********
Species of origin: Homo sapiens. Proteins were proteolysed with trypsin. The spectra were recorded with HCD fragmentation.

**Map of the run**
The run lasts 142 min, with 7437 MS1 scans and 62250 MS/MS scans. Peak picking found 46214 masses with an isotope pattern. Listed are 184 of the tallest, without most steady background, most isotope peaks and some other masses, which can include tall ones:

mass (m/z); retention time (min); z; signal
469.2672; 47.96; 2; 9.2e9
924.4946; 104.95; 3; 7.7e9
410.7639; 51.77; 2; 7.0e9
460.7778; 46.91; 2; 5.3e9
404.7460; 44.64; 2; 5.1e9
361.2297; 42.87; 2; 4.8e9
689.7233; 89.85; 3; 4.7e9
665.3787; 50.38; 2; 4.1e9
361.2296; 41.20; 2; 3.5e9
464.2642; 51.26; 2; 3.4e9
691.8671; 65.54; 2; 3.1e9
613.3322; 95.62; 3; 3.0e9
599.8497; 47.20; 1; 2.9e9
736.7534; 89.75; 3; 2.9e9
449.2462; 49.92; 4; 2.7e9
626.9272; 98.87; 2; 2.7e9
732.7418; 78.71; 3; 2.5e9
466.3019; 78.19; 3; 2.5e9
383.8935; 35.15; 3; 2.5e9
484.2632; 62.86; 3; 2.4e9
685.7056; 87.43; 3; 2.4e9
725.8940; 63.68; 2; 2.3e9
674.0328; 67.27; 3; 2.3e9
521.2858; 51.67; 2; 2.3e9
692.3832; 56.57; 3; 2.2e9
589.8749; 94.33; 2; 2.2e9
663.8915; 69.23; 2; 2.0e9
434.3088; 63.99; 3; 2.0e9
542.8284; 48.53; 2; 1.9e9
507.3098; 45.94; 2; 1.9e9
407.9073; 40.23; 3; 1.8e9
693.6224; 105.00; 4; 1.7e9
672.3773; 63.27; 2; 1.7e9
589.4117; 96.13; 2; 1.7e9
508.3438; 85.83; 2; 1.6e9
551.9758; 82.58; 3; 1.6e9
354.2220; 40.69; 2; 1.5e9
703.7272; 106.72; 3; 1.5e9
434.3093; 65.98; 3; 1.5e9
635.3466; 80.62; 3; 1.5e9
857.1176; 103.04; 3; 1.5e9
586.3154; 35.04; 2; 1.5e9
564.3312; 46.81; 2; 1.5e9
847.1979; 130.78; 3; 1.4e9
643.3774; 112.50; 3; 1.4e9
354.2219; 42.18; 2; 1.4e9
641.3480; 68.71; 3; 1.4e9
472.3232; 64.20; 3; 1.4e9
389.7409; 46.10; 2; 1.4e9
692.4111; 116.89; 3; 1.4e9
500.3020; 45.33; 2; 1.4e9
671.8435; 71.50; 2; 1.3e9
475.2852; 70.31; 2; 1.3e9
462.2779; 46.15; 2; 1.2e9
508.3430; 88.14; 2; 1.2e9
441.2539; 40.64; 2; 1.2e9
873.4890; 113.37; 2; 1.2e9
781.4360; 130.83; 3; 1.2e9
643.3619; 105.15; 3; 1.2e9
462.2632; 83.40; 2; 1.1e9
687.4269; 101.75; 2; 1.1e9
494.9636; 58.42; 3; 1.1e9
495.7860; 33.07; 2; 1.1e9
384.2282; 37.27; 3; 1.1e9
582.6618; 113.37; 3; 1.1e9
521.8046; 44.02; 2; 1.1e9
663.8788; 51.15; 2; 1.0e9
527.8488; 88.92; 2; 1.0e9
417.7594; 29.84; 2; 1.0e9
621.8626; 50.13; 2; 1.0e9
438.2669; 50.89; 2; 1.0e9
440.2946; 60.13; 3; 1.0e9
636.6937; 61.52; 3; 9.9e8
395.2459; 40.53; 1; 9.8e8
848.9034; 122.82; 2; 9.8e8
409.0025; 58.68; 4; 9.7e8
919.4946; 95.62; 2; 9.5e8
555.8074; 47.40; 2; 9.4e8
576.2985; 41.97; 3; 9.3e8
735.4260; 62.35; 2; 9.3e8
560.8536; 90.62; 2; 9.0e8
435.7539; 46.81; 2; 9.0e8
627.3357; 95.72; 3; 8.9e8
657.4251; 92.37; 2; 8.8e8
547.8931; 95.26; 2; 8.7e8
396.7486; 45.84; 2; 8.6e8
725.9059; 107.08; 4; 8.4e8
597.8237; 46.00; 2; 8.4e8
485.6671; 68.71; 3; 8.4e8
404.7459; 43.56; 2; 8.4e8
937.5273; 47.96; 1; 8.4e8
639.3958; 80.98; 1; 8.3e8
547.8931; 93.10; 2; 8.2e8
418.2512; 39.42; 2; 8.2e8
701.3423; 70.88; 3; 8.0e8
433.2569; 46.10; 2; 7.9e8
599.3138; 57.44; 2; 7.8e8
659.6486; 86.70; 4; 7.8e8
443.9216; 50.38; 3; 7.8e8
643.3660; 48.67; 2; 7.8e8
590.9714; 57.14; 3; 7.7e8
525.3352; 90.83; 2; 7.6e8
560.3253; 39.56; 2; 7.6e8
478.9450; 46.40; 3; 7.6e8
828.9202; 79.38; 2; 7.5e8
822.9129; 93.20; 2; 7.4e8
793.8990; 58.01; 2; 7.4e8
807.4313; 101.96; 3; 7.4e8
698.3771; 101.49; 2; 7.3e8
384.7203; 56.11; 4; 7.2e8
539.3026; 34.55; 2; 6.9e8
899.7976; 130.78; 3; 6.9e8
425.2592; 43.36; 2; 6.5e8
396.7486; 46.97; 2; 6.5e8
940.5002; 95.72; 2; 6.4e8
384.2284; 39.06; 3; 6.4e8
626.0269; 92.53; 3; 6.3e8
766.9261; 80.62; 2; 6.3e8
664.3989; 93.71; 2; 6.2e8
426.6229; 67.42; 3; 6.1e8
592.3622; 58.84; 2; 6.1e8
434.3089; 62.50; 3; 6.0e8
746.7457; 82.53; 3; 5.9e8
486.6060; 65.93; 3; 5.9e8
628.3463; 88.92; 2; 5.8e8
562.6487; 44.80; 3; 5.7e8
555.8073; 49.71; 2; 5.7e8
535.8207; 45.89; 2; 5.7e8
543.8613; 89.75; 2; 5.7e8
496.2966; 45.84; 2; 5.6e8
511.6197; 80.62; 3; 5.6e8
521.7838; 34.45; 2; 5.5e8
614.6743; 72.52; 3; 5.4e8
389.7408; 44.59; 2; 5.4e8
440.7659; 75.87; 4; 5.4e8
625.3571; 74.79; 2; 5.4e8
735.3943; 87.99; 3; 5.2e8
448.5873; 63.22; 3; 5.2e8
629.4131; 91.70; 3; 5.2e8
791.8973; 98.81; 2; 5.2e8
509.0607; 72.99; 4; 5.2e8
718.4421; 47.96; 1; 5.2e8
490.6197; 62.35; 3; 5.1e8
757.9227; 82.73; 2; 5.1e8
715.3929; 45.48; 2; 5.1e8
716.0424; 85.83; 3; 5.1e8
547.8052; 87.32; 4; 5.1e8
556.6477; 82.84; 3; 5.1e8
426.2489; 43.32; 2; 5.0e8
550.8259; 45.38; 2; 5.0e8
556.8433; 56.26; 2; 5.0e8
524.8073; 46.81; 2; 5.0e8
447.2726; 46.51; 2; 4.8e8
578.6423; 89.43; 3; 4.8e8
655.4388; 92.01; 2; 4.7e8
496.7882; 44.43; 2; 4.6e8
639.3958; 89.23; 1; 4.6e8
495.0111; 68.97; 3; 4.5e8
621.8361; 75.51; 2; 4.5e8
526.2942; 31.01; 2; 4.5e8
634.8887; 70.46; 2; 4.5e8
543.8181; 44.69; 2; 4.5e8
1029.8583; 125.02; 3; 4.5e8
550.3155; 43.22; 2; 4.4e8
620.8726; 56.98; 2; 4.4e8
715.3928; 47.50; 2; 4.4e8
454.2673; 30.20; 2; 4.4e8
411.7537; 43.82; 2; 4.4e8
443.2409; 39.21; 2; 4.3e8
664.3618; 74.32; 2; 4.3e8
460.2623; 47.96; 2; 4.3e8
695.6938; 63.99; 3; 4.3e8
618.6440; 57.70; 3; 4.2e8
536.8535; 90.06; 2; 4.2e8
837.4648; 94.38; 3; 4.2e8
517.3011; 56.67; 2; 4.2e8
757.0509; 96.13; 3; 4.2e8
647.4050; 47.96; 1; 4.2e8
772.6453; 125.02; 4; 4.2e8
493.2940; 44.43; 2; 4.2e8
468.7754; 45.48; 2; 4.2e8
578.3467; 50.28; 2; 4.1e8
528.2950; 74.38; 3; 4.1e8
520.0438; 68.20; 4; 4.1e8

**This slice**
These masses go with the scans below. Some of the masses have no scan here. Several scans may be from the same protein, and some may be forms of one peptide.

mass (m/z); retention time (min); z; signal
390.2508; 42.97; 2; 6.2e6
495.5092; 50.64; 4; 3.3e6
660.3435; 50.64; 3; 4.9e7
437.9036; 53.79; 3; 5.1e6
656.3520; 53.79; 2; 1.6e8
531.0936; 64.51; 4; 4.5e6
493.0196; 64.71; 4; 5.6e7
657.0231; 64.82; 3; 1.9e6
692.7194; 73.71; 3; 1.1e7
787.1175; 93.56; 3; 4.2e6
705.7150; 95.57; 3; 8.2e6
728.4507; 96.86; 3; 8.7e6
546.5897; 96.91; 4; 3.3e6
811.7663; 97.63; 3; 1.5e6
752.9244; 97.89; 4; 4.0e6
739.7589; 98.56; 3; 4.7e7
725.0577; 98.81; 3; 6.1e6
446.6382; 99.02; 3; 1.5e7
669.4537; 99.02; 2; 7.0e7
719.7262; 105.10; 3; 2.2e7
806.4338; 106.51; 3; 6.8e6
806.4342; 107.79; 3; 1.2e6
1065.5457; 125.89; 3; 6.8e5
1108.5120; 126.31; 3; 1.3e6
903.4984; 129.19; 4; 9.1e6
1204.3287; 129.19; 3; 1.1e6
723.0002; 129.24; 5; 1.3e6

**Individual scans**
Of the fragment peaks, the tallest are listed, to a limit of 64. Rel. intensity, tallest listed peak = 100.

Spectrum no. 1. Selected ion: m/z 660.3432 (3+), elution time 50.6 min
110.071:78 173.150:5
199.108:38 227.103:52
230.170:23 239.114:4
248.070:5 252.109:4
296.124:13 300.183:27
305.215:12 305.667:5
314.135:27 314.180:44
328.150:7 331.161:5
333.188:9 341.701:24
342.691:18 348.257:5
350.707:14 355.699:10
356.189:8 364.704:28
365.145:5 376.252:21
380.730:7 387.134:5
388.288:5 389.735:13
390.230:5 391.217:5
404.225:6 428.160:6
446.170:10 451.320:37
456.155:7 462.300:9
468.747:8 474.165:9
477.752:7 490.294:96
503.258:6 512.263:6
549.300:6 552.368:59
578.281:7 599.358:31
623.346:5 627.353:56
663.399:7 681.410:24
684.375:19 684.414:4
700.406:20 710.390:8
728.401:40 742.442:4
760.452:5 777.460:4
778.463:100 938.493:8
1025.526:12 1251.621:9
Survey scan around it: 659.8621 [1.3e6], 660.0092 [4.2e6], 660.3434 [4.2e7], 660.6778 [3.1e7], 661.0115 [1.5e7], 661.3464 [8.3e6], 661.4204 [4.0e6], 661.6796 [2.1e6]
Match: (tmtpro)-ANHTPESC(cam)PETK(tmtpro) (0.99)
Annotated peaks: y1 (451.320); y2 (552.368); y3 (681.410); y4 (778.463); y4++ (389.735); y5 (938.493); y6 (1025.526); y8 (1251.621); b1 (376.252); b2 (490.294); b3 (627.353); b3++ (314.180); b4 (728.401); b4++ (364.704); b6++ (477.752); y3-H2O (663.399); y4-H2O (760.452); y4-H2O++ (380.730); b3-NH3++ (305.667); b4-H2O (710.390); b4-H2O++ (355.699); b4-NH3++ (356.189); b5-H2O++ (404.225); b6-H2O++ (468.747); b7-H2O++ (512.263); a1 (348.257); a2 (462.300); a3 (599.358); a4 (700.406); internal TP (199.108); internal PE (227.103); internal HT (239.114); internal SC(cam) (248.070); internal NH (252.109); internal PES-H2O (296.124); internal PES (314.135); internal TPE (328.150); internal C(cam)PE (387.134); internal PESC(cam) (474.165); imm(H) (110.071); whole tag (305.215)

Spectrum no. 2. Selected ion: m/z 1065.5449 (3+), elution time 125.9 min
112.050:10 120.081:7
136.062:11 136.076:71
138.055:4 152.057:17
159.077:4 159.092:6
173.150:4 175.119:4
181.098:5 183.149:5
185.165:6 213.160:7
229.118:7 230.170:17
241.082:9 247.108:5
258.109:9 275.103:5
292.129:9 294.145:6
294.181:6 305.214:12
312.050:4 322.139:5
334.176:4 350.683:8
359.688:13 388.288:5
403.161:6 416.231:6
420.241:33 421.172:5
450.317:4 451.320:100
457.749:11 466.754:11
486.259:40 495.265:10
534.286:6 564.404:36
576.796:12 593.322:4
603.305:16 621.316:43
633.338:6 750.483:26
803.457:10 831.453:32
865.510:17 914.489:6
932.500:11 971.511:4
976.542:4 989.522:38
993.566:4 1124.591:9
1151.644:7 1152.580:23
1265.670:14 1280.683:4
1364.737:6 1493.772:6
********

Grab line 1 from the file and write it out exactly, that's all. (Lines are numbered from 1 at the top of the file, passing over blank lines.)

Species of origin: Homo sapiens. Proteins were proteolysed with trypsin. The spectra were recorded with HCD fragmentation.